GannonFan wrote: ↑
Tue Jun 09, 2020 9:53 am
You know, I literally had no idea that Clemson was associated with John C Calhoun (the campus is built on land of his former plantation and Clemson is the name of Calhoun's son-in-law). And as the article says, this isn't even ancient stuff - the Honors College at Clemson was named after Calhoun back in 1981. As has been said before, Calhoun is basically the high priest of the Confederacy. Probably a good time to finally rid the state of things named after him. Heck, one of the only good things Andrew Jackson did was threaten to kill Calhoun. I'm almost willing to look past all the bad things Jackson did with that in mind.
https://www.si.com/extra-mustard/2020/0 ... -c-calhoun
I just read this article...kinda in the same vein.
https://www.theatlantic.com/ideas/archi ... es/612832/
As I have watched Confederate monuments being removed by state and local governments, and sometimes by the forceful will of the American people, the fact that 10 U.S. Army installations are named for Confederate officers has weighed on me.
These bases are, after all, federal installations, home to soldiers who swear an oath to support and defend the Constitution of the United States. The irony of training at bases named for those who took up arms against the United States, and for the right to enslave others, is inescapable to anyone paying attention.
Calhoun is venerated. Calhoun Street in Charleston was originally Boundary Street - renamed during the Civil War. His statue will come down in the next 5 years - count on it.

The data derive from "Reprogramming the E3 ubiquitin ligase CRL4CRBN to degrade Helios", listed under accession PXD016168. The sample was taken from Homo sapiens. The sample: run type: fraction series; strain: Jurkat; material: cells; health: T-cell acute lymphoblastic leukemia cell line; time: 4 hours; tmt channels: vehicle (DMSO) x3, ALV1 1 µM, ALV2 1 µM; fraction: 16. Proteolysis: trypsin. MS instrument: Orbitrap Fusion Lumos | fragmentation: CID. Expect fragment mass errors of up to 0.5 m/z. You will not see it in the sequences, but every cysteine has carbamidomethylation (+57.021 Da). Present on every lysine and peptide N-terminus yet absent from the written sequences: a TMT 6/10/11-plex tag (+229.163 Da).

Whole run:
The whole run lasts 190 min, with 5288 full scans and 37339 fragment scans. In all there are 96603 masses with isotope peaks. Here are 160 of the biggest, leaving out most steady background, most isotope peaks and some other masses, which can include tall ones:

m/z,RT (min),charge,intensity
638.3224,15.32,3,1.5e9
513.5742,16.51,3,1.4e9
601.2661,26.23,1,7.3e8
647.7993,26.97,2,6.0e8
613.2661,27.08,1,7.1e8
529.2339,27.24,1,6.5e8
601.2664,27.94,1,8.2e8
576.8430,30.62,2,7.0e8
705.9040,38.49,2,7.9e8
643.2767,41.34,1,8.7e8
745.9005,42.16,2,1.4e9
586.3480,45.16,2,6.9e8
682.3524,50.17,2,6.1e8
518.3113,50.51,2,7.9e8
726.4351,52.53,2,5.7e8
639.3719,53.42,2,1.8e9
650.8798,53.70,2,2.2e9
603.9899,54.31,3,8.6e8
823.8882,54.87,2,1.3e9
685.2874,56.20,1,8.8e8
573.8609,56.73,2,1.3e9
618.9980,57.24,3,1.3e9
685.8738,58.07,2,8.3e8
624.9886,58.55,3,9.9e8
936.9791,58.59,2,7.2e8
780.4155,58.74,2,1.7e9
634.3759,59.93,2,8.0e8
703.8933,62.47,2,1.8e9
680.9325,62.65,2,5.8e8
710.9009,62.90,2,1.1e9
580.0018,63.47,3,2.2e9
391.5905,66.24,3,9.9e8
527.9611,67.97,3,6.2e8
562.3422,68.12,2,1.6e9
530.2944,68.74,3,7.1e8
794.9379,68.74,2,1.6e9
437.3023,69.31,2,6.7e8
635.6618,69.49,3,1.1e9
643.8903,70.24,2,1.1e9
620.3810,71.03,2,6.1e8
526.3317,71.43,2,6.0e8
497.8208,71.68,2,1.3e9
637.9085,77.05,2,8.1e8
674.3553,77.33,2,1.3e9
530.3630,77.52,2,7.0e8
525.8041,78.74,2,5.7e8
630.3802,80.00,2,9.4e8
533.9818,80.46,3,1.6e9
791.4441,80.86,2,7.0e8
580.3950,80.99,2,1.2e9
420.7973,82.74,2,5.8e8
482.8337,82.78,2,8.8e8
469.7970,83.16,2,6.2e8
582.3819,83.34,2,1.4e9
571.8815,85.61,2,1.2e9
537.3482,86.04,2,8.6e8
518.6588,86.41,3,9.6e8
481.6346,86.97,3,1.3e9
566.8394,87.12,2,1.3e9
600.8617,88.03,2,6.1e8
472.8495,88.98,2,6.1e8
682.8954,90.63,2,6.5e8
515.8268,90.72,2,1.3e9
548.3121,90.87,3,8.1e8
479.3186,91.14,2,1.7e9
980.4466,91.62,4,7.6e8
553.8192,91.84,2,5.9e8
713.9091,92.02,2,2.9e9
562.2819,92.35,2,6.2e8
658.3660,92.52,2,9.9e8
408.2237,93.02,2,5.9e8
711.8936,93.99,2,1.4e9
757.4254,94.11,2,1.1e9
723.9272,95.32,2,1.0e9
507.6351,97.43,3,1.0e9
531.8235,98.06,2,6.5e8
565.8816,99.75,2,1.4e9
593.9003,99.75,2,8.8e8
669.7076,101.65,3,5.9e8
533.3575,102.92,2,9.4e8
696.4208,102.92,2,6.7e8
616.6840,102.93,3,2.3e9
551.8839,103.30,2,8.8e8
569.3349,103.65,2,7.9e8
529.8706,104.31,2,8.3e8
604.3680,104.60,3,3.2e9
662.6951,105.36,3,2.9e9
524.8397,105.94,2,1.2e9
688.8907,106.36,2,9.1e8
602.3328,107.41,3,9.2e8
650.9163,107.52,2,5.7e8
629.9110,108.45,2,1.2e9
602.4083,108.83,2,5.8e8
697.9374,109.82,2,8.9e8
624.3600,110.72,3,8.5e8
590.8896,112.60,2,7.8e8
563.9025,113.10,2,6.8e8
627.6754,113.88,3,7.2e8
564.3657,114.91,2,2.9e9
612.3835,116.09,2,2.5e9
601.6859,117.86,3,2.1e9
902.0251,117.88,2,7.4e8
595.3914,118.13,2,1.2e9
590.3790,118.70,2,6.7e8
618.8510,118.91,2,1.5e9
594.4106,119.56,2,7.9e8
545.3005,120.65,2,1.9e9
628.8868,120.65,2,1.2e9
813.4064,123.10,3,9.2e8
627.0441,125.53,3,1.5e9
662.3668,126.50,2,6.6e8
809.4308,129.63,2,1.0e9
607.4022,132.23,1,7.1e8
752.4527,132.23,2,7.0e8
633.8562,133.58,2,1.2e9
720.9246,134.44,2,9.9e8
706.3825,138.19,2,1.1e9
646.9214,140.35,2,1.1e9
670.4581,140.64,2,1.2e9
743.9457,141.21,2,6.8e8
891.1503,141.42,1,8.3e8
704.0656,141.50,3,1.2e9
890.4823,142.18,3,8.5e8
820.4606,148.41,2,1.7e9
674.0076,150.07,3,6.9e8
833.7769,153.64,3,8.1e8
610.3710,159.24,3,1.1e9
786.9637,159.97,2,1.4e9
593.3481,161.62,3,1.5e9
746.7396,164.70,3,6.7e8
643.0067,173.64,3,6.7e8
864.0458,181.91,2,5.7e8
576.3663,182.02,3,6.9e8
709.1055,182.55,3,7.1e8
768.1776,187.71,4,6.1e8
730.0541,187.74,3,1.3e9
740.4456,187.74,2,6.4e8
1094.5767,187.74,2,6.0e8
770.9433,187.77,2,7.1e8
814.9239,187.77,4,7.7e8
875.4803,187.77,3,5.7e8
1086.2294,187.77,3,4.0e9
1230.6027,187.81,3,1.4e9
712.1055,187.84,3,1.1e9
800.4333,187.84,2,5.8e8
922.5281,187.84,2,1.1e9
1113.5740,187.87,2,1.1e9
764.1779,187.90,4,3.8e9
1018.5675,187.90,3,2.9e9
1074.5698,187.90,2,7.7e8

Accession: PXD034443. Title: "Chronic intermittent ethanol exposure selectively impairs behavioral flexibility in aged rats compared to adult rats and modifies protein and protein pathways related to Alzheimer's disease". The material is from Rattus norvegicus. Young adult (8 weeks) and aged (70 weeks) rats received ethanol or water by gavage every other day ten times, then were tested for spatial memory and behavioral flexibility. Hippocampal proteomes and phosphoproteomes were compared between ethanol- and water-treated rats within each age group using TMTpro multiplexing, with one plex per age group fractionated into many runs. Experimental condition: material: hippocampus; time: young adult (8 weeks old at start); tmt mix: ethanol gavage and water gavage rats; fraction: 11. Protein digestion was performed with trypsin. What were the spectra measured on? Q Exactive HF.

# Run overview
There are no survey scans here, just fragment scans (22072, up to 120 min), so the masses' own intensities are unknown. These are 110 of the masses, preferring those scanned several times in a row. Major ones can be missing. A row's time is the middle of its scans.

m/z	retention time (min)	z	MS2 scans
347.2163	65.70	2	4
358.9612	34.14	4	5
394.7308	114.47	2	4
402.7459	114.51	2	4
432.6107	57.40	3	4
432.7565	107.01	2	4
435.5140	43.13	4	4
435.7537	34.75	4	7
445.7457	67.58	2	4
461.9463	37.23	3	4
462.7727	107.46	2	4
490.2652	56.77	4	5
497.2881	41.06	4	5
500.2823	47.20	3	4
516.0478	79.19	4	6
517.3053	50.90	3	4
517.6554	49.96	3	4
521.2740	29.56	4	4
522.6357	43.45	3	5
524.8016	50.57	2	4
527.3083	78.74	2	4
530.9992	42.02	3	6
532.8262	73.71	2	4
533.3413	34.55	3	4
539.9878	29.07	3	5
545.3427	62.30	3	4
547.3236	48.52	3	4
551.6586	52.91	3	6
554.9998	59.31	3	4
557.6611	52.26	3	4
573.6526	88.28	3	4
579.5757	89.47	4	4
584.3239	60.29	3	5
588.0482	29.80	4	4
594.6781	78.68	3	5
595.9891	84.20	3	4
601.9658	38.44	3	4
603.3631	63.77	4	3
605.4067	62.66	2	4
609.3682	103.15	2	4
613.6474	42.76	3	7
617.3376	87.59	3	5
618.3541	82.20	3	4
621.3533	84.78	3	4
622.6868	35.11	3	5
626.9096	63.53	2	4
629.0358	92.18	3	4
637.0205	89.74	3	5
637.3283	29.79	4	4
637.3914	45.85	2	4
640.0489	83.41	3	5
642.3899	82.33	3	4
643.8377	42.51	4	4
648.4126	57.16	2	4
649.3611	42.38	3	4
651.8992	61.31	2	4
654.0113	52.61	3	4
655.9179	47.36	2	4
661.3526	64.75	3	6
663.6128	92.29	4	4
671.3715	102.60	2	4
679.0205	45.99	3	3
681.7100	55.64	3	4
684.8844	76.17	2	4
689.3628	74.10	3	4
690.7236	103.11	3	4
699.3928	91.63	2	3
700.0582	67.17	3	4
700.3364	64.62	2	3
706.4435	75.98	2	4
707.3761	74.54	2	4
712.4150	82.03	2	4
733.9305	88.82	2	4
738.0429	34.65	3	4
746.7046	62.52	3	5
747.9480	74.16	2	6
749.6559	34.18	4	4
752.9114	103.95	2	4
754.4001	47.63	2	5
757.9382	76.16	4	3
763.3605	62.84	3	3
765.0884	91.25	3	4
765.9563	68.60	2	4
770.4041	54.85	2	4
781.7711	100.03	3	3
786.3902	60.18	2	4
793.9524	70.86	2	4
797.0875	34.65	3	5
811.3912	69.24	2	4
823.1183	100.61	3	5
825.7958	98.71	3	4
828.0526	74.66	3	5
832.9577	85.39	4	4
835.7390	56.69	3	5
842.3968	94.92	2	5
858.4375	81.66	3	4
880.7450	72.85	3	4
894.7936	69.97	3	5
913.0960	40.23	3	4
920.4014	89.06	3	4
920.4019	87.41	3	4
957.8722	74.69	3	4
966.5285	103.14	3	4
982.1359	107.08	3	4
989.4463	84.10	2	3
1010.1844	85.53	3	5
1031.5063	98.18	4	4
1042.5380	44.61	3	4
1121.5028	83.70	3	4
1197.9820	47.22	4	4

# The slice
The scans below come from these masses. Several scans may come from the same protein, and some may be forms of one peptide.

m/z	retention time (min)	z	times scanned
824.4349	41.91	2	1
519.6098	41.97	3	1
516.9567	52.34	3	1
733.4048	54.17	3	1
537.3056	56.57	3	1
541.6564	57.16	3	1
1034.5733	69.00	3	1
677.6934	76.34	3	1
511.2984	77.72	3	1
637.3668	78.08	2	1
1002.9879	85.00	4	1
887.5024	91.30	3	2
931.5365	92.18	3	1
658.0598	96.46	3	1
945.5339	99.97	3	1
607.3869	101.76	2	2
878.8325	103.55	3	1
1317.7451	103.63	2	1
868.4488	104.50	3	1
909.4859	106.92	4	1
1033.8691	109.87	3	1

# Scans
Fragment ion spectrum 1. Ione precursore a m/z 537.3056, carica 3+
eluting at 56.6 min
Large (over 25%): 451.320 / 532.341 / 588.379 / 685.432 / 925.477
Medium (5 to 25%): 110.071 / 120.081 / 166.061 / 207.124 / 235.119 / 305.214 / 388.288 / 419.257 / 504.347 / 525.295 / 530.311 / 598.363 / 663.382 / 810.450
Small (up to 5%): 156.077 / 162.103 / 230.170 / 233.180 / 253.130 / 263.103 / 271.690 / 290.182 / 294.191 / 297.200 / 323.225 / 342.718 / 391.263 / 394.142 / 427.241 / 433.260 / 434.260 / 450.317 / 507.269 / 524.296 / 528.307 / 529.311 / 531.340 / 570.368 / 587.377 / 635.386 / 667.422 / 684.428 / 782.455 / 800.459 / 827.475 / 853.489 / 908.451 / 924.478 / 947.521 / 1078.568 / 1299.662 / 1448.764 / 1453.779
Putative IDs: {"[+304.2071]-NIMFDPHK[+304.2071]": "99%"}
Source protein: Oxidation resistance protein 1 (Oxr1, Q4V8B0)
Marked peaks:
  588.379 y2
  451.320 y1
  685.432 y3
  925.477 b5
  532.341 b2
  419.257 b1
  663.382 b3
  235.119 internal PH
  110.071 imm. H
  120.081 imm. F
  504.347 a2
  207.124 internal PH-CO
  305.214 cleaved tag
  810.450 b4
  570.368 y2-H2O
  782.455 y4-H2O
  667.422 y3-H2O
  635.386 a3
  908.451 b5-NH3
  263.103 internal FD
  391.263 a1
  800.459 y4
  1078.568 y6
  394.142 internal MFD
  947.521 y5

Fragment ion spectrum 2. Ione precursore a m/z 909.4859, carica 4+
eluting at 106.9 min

There has been some progress made
https://www.live5news.com/2020/05/31/fo ... ng-events/
The man who formed and led the now-defunct South Carolina Secessionist Party called for the end of Confederate flag demonstrations in an apology he released Sunday.
James Bessenger said he started the party in 2015, which he called a Confederate Heritage activism organization, in what he interpreted as "an unjust assault on the history and integrity of those who came before us in our city and our state."
"I eventually learned, however, that those in the Confederate Heritage Community who genuinely wish to preserve the cultural, historical, and academic value of the Confederacy are greatly and irreversibly outnumbered by those who have far less honorable motives," Bessenger wrote in the statement.
But he said the Confederate flag displays have "undeniably brought more harm to our community that good, I eventually learned, however, that those in the Confederate Heritage Community who genuinely wish to preserve the cultural, historical, and academic value of the Confederacy are greatly and irreversibly outnumbered by those who have far less honorable motives."
He called on the ending of "Flagging of the Charleston Battery" and said he wanted to personally apologize for the impact the party, which was disbanded in 2019, has had on the state.